How do the Transplant Games differ from other sports meetings?
‘In some respects they are very similar. We always have an opening ceremony with a torch that is received by the host city. This year, in Coventry, I took the oath on behalf of all the athletes which includes the additional words ‘in thanksgiving to our donors and their families’. The sports are always in the same order with, for example, golf on the second day, swimming on the third and athletics on the final day. The athletes receive bronze, silver and gold medals, just like the Olympics, but for different age groups.
However, where our event differs is that athletes will participate in more than one sport, competing in up to a maximum of five events. A participant might double up in racket sports, playing badminton, tennis and squash. To build up confidence of those who are new to the Games, we have more social sports, such as ten pin bowling and the Donor Run.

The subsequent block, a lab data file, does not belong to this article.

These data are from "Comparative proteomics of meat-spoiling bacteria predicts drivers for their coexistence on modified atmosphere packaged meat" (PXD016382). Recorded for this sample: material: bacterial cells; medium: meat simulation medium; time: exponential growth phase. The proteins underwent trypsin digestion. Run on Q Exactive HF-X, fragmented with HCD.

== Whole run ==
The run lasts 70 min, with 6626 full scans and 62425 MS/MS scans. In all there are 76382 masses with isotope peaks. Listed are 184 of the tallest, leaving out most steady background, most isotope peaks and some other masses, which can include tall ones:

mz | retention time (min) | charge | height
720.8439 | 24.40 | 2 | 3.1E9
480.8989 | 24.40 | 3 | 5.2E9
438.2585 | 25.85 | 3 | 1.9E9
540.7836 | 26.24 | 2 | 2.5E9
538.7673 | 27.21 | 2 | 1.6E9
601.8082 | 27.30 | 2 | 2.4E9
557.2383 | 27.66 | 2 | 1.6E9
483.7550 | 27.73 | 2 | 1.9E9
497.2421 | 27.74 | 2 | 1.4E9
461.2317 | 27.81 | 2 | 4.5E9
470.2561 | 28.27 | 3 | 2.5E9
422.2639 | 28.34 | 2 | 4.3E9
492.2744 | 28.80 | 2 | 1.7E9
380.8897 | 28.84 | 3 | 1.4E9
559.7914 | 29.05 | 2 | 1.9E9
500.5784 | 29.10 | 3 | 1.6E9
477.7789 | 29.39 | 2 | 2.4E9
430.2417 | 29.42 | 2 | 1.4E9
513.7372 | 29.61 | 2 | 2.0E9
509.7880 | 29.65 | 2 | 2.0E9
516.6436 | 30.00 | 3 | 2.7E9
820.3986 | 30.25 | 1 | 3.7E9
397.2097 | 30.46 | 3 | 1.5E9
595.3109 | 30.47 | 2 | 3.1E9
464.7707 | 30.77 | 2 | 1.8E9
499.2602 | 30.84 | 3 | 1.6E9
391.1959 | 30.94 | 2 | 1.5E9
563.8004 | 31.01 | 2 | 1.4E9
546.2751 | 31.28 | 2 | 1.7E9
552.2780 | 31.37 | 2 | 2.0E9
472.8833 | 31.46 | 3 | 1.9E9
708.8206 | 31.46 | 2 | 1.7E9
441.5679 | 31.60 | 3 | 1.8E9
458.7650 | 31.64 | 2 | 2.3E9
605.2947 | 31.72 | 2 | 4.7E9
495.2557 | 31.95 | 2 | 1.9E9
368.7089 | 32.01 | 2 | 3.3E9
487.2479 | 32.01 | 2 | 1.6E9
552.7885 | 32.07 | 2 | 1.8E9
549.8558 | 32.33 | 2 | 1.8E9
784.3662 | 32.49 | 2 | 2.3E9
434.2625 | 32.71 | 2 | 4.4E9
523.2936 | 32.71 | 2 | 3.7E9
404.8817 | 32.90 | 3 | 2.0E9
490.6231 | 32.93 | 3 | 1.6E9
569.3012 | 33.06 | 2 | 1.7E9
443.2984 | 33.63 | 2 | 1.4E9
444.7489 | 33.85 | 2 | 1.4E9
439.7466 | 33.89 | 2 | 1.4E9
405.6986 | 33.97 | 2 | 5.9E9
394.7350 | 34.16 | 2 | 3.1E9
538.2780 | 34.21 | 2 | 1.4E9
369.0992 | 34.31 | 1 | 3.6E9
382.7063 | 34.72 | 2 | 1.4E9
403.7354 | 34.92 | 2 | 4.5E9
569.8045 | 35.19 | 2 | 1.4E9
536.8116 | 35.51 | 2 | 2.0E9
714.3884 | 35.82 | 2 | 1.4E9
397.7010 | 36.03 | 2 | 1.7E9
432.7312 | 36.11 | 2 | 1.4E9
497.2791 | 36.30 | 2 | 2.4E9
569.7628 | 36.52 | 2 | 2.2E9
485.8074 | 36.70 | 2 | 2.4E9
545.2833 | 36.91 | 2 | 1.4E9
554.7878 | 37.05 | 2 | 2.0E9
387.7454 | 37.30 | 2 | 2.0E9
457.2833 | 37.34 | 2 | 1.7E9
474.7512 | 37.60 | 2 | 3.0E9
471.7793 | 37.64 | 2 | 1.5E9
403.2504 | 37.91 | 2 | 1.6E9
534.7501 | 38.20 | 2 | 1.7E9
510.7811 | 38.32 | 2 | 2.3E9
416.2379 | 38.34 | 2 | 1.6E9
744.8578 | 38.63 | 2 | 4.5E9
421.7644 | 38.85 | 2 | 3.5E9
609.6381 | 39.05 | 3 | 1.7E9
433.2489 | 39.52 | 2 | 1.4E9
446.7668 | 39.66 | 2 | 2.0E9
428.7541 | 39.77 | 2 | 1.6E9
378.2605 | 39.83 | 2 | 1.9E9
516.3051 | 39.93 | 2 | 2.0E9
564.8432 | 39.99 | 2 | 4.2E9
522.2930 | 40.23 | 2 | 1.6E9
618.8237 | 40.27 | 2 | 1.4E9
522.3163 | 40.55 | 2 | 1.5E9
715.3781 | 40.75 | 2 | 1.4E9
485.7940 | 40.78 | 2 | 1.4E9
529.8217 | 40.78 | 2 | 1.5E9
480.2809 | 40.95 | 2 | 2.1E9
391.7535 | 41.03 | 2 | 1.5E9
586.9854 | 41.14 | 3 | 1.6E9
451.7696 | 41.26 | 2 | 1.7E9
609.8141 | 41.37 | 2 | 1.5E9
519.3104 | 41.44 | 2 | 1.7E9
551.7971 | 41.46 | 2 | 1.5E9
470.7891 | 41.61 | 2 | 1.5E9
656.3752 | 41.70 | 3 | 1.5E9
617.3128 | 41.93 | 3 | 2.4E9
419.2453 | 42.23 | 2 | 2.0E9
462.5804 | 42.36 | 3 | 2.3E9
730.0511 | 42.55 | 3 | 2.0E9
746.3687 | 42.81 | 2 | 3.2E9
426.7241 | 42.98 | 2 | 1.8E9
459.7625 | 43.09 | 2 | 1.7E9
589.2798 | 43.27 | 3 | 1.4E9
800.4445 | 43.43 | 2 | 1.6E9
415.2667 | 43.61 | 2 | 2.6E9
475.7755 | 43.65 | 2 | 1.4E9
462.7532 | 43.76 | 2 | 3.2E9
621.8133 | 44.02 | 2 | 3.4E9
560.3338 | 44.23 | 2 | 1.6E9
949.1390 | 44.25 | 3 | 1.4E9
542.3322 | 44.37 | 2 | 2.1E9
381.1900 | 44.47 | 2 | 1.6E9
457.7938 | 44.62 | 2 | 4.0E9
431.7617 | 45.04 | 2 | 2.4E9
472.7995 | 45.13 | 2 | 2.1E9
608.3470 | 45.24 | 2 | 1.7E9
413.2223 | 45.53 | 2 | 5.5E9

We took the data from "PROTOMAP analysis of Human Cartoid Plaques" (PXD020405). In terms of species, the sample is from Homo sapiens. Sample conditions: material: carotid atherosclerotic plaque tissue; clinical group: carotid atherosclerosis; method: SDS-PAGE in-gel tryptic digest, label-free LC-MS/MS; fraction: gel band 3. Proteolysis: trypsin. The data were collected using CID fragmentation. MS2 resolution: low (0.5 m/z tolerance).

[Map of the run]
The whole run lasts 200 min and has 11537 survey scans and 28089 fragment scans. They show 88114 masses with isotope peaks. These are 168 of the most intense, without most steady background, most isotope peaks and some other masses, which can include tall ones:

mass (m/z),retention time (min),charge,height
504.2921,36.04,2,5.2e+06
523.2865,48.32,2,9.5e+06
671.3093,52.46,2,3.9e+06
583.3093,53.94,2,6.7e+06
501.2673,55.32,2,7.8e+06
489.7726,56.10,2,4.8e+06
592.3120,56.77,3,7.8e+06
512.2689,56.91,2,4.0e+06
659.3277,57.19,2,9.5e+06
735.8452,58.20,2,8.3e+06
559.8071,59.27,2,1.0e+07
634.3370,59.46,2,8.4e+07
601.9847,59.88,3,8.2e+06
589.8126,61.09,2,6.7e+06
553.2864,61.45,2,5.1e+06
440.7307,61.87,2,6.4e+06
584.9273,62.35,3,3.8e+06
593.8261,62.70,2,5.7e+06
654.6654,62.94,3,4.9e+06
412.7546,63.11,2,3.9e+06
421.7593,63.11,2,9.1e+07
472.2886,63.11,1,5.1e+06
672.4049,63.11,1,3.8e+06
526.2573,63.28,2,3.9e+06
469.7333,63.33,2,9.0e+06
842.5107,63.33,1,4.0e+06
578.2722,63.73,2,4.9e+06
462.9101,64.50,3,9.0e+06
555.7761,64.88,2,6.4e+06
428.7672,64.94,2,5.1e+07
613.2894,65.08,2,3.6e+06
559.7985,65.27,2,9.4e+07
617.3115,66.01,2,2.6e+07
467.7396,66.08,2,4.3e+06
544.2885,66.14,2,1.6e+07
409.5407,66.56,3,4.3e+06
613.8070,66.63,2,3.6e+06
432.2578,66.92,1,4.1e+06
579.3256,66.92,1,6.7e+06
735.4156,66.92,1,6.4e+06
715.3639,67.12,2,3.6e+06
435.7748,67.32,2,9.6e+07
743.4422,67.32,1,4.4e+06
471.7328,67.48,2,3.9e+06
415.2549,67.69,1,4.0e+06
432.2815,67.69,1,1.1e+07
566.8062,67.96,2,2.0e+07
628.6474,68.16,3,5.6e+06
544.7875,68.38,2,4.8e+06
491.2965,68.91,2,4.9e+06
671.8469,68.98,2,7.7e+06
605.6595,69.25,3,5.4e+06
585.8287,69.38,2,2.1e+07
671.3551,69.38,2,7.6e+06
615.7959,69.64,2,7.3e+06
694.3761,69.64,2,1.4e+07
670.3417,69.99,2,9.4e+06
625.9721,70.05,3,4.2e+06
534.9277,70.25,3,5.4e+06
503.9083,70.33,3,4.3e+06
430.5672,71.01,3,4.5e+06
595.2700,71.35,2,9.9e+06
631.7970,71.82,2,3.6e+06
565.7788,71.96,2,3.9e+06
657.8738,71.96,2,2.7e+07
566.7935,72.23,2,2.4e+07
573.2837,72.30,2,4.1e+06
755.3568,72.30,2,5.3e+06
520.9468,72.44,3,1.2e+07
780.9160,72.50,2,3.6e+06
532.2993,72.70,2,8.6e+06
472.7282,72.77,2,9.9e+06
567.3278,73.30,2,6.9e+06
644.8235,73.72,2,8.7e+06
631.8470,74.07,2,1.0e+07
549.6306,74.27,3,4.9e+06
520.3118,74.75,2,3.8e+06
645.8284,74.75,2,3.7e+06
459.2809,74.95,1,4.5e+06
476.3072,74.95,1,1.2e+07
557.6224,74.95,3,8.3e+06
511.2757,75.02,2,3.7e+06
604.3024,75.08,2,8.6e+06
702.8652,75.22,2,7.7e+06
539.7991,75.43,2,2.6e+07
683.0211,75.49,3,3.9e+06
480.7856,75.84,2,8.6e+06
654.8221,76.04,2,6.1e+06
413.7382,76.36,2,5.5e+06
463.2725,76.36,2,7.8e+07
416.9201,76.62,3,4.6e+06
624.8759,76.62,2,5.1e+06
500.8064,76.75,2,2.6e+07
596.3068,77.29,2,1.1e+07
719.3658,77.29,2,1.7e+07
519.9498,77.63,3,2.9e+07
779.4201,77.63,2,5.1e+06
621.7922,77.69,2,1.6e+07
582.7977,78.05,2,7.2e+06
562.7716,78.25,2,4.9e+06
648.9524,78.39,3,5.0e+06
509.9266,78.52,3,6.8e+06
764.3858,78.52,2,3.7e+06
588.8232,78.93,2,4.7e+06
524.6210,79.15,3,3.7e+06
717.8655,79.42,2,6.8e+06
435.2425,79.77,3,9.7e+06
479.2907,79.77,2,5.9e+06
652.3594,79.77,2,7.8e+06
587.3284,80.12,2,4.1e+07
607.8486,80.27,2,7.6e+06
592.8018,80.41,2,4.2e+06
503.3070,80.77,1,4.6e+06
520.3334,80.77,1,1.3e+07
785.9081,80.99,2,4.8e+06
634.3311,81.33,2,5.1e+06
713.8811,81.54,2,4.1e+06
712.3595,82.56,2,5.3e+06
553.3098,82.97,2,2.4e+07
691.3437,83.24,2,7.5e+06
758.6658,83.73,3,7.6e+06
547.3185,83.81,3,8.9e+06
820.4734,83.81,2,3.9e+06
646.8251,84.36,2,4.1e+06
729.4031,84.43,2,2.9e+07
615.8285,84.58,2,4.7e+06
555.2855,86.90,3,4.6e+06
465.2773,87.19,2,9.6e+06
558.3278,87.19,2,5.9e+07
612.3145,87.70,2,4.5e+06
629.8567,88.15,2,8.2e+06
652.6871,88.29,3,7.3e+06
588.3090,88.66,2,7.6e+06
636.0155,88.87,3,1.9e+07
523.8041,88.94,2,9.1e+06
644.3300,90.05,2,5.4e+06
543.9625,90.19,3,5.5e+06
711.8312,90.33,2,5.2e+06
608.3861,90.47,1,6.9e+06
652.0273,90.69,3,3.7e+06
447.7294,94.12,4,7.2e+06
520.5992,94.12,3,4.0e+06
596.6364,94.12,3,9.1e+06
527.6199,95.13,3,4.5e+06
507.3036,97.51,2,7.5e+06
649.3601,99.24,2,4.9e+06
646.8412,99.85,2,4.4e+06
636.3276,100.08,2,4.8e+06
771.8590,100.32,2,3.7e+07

The majority of athletes are probably in the 30-45 age groups, but we also have toddlers in the 25m dash and the oldest participants are in their 80s, playing bowls or snooker. Some come to win medals, training well in advance, whilst others are there to do their sport at their own pace. Everyone is there to enjoy a few days of fun and sharing amongst so many who had debilitating illnesses, but who are now fit and well as a result of a successful transplant.
The overriding factor is that this is an all abilities event. Your ability is never too low to take part. The atmosphere is wonderful because although there is still rivalry amongst the competitors, they will wait for the last person to finish – it is a celebration of everyone’s success and the new life they have been fortunate to receive.’